It's one of those headlines that one would think is parody. You read it right folks, "Comic Relief and GSK Form Five-Year Partnership."
Comic Relief is, in essence, a charity founded in 1985 to try and tackle the famine in Ethiopia. It takes up much of the BBC broadcasting slots under the guise of Red Nose Day, beginning in the afternoon on CBBC, a channel aimed at children, and usually runs throughout the night and early hours of the morning. It's a pastiche of comedy clips featuring world renowned comedians from all over the globe. Their mission - to "bring about positive and lasting change in the lives of poor and disadvantaged people, which we believe requires investing in work that addresses people's immediate needs as well as tackling the root causes of poverty and injustice."
Earlier this year I reported on another children's charity, namely, "Save The Children". I wrote a number of emails to them as I was concerned that a charity, whose main focus was children, had entered into a partnership with a company who had knowingly put children at risk by covering up the suicide link caused by one of their products, Paxil. The series of emails, including responses from Save The Children, can be read here. In short, they told me that they were well aware of Glaxo's history but decided to press ahead with the partnership because, "these risks are outweighed by the benefits of the partnership in helping us achieve our ambitions for children."
GSK are no strangers to Comic Relief. In 2002 they donated $200,000 (Australian) to Comic Relief and announced a fund-raising program in which its drug sales people would visit doctors dressed as clowns. At the time, many accused Glaxo's fund-raising program as having some similarities to its advertising for one of Australia's top-selling anti-depressant drugs. That drug is called Aropax, better known as Seroxat in the UK and Paxil in the US and Canada. (Back story)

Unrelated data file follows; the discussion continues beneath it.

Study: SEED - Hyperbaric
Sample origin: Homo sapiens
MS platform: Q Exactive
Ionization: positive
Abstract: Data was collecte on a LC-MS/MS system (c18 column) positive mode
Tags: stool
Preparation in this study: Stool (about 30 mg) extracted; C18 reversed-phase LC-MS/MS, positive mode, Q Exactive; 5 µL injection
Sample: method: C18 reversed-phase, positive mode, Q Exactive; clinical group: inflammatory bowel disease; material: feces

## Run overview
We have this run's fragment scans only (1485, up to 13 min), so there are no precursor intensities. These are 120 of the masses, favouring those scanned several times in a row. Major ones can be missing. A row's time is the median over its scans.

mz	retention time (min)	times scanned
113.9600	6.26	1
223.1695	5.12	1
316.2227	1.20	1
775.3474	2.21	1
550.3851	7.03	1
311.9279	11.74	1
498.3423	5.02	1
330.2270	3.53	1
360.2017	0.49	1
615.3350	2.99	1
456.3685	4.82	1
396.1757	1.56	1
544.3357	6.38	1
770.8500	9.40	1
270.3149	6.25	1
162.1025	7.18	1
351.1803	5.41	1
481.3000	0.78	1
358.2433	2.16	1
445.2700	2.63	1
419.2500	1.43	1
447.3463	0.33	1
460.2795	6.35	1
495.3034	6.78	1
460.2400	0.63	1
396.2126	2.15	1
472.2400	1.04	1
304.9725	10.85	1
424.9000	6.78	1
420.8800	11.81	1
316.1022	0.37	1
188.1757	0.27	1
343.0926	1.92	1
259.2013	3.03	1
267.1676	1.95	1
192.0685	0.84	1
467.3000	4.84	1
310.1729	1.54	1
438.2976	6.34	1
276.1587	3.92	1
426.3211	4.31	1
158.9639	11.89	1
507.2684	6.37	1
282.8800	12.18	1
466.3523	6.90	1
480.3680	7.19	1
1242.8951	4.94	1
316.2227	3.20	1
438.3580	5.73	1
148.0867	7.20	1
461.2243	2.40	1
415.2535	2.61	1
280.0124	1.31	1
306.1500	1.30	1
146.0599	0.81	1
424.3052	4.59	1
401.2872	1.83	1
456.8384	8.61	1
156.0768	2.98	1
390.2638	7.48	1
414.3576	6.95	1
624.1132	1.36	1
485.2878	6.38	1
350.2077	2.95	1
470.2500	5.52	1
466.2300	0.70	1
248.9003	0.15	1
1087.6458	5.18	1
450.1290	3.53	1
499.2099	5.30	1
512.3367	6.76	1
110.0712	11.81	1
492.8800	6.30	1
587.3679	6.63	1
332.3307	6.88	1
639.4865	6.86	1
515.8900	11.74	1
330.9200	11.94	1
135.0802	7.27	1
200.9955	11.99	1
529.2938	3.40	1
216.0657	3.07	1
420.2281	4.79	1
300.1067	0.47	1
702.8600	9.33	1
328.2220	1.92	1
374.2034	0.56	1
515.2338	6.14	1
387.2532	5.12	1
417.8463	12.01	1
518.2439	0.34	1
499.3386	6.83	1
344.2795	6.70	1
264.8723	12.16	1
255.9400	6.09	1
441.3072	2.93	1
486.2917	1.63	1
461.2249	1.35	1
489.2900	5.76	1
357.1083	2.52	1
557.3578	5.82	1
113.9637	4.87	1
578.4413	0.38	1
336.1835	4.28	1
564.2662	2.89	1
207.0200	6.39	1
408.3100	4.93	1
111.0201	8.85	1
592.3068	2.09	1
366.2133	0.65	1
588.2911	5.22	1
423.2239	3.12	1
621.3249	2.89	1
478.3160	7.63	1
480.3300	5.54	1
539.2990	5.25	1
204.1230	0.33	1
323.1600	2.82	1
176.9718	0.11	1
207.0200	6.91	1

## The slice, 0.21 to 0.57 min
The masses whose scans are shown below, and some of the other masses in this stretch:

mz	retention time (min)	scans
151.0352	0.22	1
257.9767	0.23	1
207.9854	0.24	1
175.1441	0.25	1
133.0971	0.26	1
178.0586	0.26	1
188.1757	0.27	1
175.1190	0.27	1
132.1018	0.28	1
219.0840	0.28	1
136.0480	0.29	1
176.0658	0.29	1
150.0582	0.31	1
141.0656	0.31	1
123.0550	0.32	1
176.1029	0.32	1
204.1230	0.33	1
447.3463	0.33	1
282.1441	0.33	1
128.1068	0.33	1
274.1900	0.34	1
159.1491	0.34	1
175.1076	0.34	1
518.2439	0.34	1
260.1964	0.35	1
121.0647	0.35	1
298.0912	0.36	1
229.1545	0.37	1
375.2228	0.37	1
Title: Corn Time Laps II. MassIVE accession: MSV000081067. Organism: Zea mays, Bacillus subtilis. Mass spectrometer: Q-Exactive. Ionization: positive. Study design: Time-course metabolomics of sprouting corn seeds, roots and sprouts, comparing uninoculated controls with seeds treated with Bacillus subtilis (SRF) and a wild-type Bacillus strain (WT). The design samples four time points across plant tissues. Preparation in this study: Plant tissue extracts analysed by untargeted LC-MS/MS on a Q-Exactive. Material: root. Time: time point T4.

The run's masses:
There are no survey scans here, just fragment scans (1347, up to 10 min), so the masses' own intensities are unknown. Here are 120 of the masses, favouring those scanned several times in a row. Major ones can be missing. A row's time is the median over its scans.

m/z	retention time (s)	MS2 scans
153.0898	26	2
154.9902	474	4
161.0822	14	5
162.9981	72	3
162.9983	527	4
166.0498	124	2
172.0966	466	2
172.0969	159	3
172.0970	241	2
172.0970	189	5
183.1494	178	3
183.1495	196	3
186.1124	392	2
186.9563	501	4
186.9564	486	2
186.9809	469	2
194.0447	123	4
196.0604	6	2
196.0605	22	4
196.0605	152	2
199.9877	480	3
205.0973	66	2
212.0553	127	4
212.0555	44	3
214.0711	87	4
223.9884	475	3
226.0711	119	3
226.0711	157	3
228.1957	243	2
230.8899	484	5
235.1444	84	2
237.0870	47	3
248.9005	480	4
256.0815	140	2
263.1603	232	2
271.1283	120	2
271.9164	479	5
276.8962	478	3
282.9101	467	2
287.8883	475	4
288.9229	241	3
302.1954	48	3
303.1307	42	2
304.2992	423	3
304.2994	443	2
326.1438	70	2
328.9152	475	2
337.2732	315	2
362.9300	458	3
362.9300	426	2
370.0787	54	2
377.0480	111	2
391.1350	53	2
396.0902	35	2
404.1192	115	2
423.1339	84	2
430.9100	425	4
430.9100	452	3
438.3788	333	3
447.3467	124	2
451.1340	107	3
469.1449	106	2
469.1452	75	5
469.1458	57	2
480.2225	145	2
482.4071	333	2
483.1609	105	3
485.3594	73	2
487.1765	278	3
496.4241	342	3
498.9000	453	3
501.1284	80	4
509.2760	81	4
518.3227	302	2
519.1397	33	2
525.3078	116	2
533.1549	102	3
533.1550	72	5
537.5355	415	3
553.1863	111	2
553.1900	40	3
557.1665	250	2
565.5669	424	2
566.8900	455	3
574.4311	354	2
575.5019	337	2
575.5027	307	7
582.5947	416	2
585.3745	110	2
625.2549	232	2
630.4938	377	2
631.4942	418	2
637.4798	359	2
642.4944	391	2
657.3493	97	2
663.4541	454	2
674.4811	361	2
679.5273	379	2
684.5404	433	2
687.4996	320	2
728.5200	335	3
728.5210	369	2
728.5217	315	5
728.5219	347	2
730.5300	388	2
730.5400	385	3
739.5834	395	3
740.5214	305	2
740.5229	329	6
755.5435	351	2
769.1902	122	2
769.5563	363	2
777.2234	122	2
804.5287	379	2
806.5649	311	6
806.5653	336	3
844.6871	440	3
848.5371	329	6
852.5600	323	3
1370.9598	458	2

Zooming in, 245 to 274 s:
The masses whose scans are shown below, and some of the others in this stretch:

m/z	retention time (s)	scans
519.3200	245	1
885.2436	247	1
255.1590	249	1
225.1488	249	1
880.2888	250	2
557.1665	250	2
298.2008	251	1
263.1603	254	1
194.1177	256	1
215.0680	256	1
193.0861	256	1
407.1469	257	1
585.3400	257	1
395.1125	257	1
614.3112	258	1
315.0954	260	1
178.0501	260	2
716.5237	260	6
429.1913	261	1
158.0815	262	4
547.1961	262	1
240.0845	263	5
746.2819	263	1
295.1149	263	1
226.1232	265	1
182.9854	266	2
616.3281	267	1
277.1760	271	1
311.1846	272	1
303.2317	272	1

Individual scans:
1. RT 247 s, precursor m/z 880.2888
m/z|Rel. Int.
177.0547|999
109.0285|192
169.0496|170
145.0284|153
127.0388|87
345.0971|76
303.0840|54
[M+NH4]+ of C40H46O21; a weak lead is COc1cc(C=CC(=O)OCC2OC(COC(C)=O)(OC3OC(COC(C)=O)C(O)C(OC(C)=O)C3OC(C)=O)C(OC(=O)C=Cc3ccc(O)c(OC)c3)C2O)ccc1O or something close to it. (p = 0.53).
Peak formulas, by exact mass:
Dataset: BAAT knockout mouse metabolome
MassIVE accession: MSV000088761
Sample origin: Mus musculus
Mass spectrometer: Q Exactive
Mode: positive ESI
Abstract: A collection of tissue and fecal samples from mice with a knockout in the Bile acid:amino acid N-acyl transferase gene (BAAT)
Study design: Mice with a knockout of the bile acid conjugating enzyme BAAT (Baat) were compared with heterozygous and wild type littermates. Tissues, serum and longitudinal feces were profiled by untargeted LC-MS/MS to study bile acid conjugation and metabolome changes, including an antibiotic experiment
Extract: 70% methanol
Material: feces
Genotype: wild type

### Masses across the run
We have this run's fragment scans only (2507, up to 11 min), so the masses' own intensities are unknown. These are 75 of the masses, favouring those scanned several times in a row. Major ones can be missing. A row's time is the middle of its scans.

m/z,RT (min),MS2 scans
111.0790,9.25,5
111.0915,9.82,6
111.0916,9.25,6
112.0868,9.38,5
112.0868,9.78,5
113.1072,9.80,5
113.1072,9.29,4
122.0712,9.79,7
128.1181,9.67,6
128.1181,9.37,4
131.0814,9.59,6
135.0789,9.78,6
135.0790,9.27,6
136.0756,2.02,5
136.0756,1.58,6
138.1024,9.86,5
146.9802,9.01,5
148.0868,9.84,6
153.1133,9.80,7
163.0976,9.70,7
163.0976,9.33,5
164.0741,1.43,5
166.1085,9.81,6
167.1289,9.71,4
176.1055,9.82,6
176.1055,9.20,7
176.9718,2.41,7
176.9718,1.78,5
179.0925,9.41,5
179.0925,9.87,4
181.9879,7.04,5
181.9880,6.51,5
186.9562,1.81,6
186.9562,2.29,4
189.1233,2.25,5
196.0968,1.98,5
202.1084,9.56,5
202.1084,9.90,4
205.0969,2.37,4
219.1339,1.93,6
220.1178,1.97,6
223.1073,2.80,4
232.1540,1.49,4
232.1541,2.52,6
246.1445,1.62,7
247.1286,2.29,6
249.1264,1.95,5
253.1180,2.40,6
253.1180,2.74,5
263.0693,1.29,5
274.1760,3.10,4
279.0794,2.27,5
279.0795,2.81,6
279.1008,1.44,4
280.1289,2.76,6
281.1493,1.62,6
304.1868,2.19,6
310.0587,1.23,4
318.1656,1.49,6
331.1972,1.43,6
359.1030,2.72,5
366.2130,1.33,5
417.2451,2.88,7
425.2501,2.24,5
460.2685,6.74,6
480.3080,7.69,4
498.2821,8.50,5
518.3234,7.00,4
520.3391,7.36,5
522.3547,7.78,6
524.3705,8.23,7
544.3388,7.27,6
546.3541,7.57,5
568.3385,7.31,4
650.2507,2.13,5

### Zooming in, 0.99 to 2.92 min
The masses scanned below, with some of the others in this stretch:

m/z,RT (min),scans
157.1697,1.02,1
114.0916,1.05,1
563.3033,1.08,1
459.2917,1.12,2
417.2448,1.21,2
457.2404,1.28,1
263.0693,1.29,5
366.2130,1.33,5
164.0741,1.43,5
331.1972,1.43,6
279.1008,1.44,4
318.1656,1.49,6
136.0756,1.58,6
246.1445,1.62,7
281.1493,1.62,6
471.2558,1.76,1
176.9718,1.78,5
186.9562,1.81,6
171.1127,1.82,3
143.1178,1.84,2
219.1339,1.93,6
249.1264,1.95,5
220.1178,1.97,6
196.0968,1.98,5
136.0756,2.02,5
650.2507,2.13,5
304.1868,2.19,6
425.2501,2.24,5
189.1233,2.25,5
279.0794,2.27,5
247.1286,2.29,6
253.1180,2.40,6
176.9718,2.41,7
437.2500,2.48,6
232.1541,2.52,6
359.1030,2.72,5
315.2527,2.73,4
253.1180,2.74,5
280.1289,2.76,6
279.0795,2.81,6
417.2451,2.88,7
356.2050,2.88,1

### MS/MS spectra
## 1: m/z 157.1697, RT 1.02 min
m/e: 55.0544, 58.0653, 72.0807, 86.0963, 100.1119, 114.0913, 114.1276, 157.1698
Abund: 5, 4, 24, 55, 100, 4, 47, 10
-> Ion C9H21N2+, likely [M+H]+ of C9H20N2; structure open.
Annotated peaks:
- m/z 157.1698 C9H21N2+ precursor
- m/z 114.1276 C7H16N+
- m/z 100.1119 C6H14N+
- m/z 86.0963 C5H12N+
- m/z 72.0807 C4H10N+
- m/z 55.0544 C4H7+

It's obvious that GSK will no longer promote Seroxat via smokescreens but the irony is that since 2002 GSK have paid out compensation to victims of Seroxat, including over 3,000 people who became addicted to Seroxat, over 800 women whose children were born with serious heart defects because of Seroxat, and also being found guilty of Seroxat causing, in part, the death of Donald Schell and his family members.
On the surface GSK's £17 million donation and 5 year partnership with Comic Relief seems generous, however, it should, I believe, carry a cautionary disclaimer.
Here's the reason why - Alastair Benbow: The Devil is in the Details
Nothing more needs to be said.